One thing our politicians fail to consider is: perception is the only reality in politics – as our former Foreign Minister Yaşar Yakış so eloquently stated. If you look like an Islamist and talk like an Islamist, you will be known as one no matter how many freedoms you provide to your society. Passing an alcohol restriction fully in line with EU countries does not make AK Party an Islamist party but letting bigoted scholars talk about the indecency of pregnant women walking on the streets, does. Letting hijab wearing women go to universities and enter governmental institutions does not make AK Party an Islamist party, but criticizing a host on tv for her revealing clothes, certainly does. In terms of legislation, there is no gender segregation in Turkey, only positive one towards women. But if a society can still comment on women’s clothing and not men’s, how much equality of genders can we talk about in a society? If the dissents can find one leak in civil liberties, doesn’t it justify all other criticism? Still to this day neither the party nor the person who publicly criticized the ladies outfit apologized.

Where does AK Party stand on the secularism issue? To assess the AKP’s attitude toward secularism, one must distinguish between the two conceptions of secularism prevalent in contemporary Turkey. One may be called ‘assertive secularism’ whose ultimate aim is to privatize and individualize religion and to ban or limit its visibility in the public space. The other, ‘passive secularism’ which is prevalent in most Western democracies, ‘implies state neutrality towards various religions and allows the public visibility of religion … Passive secularism opposes any established doctrine that defines the “good” for its citizens, either religious or nonreligious, whereas assertive secularism regards secularism itself as an established doctrine to be promoted. Secularism is not separation of religion and state, but ‘separation of religion and worldly affairs. It means separation of social life, education, family, economics, law, manners, dress codes, etc, from religion.’ The AKP’s ideology is in conformity with passive secularism, but not with an Islamist worldview, which aims at Islamicizing the society by using the coercive power of the state.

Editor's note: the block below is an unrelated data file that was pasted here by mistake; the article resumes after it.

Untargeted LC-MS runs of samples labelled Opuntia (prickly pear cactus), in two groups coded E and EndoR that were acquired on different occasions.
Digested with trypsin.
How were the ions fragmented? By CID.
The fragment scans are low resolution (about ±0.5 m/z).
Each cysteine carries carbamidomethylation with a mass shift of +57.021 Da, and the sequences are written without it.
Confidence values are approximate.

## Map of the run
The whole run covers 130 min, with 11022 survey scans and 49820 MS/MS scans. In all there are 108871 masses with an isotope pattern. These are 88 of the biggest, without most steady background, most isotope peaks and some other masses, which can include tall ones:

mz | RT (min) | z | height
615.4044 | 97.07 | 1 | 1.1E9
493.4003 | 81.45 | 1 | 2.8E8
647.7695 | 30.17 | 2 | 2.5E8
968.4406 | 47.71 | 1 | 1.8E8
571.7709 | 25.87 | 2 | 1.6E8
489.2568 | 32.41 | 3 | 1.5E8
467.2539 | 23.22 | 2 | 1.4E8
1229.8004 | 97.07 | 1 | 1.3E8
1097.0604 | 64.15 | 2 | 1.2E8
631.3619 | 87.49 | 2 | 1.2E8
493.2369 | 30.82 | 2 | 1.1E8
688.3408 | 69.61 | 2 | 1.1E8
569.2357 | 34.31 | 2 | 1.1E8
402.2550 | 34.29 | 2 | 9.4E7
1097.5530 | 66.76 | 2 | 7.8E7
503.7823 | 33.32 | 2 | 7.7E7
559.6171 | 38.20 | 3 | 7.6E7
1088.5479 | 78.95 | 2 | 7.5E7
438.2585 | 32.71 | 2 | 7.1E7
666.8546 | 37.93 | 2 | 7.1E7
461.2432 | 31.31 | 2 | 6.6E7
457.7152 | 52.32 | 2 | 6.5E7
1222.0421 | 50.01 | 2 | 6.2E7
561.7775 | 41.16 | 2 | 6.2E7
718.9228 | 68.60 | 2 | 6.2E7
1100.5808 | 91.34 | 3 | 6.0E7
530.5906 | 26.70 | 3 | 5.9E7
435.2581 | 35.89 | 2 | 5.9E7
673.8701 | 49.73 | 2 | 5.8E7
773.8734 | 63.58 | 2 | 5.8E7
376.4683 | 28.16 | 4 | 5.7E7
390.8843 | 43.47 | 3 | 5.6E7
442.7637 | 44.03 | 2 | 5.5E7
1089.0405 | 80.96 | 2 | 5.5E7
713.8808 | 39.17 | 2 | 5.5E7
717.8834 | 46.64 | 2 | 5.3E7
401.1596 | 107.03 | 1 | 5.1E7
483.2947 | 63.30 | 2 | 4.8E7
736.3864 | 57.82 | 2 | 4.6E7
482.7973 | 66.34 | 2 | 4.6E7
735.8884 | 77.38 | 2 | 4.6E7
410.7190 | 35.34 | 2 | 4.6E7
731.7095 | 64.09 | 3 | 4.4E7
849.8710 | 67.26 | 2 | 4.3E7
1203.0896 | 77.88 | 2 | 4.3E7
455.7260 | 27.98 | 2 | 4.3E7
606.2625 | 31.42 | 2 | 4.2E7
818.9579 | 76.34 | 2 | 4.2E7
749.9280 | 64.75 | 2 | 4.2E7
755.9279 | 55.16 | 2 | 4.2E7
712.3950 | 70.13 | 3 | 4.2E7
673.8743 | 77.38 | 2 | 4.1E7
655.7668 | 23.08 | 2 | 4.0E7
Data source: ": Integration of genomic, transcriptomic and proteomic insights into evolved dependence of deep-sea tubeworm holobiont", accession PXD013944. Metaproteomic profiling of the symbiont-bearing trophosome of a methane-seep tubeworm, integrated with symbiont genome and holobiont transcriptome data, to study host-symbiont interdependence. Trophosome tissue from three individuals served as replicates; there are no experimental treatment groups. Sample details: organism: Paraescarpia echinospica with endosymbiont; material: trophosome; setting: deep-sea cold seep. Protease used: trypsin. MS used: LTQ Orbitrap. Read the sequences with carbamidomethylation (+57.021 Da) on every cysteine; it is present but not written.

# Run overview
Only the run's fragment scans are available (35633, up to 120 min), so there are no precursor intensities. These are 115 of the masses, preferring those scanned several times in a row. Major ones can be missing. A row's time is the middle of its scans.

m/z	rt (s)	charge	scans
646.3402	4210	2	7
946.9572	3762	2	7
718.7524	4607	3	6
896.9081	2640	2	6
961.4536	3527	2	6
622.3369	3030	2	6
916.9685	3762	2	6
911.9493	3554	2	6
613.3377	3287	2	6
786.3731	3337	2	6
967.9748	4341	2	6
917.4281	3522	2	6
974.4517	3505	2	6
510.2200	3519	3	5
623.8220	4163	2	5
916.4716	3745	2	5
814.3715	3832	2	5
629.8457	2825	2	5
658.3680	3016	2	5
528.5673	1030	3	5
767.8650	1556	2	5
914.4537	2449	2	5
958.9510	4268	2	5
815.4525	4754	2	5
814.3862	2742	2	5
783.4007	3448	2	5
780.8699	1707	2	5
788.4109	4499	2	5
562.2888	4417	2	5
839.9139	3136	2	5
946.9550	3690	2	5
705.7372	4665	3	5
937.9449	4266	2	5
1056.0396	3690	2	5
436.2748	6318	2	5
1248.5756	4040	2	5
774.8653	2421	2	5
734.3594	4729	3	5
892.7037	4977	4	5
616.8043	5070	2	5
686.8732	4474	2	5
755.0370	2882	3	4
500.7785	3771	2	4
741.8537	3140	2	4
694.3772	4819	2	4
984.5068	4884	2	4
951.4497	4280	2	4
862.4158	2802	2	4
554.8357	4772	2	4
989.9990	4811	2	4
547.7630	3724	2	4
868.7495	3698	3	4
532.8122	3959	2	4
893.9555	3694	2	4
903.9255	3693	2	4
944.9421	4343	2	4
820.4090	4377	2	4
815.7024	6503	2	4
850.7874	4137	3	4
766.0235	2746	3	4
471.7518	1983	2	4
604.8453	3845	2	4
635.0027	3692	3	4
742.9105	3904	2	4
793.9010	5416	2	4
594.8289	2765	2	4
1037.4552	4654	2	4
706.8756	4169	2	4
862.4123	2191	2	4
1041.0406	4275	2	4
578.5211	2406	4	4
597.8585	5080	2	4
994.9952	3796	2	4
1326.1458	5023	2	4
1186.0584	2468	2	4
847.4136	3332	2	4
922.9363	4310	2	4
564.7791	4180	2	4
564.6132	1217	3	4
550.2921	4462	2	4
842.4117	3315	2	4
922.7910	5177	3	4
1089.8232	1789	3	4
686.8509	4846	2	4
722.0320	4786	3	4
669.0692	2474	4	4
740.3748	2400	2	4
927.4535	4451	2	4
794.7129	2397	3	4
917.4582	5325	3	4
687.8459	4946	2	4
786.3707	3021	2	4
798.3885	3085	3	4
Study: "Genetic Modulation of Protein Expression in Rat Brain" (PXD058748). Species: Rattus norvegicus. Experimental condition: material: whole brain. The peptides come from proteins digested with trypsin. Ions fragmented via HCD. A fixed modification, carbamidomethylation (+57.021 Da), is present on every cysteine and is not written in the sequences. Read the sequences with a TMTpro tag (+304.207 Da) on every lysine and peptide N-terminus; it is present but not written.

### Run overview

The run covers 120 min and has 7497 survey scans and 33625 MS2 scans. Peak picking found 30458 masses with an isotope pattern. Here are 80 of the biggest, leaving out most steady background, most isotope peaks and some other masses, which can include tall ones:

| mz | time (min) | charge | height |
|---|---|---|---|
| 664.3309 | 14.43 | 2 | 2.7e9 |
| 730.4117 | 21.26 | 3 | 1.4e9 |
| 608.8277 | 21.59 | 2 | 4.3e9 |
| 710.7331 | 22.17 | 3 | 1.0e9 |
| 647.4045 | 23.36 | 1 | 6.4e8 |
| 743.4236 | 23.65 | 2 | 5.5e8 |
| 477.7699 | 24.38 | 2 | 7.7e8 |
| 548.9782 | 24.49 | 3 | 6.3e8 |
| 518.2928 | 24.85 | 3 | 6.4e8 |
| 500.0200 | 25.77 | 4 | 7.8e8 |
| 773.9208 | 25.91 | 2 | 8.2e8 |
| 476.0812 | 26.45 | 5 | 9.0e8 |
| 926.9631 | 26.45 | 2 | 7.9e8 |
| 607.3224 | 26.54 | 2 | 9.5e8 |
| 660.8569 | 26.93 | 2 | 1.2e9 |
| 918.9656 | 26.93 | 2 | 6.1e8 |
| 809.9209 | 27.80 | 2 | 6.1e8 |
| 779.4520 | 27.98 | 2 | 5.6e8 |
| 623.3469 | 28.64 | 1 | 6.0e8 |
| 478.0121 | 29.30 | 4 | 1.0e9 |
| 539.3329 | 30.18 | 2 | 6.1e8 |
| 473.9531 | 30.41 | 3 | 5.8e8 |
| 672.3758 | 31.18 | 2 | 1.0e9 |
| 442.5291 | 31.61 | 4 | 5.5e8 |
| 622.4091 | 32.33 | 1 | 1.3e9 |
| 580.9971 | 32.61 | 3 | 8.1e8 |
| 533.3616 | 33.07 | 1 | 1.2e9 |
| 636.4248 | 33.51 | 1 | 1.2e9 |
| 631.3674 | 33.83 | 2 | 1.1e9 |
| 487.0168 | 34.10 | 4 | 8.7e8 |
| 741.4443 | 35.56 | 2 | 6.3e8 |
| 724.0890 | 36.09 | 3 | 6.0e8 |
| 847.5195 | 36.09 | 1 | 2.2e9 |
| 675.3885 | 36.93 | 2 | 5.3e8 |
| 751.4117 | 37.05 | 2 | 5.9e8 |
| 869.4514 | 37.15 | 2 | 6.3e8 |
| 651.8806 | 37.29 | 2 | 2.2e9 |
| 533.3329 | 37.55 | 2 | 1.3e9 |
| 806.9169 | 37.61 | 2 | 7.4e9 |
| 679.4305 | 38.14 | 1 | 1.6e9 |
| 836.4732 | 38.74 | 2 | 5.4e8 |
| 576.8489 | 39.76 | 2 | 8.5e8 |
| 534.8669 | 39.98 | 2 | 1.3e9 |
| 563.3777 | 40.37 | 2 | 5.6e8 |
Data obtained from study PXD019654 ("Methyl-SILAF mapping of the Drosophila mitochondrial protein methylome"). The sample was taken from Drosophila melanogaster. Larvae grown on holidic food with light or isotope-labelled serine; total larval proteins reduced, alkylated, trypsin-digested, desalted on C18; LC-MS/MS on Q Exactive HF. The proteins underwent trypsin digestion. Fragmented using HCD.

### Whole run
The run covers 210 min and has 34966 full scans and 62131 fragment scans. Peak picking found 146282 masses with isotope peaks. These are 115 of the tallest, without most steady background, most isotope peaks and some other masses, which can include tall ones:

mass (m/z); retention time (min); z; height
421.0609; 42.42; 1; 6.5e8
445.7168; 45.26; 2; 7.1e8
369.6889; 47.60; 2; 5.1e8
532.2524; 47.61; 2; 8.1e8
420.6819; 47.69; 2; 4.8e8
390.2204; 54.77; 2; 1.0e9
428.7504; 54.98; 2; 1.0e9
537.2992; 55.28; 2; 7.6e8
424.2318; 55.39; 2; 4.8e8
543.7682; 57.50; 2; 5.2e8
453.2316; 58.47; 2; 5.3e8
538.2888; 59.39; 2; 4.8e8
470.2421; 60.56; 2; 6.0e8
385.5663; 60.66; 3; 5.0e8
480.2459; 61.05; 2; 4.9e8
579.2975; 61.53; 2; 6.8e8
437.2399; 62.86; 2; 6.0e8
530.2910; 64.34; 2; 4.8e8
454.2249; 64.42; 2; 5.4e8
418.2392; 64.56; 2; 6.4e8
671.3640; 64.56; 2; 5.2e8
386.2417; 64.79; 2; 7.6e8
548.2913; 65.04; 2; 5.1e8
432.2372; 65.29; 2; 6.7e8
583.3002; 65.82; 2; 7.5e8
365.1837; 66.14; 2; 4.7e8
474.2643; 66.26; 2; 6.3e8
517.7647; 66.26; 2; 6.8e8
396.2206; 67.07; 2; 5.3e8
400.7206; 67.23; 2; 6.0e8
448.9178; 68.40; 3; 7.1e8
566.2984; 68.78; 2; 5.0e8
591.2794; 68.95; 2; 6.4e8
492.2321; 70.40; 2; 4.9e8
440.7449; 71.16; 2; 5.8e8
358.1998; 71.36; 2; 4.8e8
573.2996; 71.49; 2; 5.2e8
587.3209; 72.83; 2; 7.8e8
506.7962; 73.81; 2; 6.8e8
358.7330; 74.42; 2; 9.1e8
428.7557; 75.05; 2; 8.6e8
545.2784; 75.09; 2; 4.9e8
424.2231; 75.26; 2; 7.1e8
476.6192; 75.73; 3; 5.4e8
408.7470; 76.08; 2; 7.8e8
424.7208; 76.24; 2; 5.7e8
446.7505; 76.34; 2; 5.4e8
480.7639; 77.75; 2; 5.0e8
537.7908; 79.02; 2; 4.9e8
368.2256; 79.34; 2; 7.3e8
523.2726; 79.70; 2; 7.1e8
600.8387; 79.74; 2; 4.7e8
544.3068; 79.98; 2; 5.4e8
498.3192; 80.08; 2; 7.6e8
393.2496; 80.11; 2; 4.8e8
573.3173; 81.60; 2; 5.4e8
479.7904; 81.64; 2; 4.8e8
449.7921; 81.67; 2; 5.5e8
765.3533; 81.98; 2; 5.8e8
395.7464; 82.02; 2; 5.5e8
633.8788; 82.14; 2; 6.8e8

Sitting at the edge of Muslim world, Turkey occupies a unique space resembling a well roasted coffee blend consisting of Muslims, Christians, Jews and a blend of ethnicities such as Greeks, Arabs, Kurds, Georgians and so on. As a country in the midst of Afro-Eurasia’s landmass, it may be defined as a central country with multiple regional identities that cannot be reduced to one unified character. Democracy in such a plural society can be maintained only through highly consensual arrangement, recognition of cultural differences, a high level of toleration, and mutual guarantees. As Turks, we are grateful for the last decade but we need more than a stable economy, reliable diplomacy, jobs or simply trains, which are running on time. We need our government to address issues concerning civil liberties with more sensitivity.

Ceylan Ozbudak is a Turkish political analyst, television presenter, and executive director of Building Bridges, an Istanbul-based NGO. She can be followed on Twitter via @ceylanozbudak

Disclaimer: Views expressed by writers in this section are their own and do not reflect Al Arabiya English's point-of-view.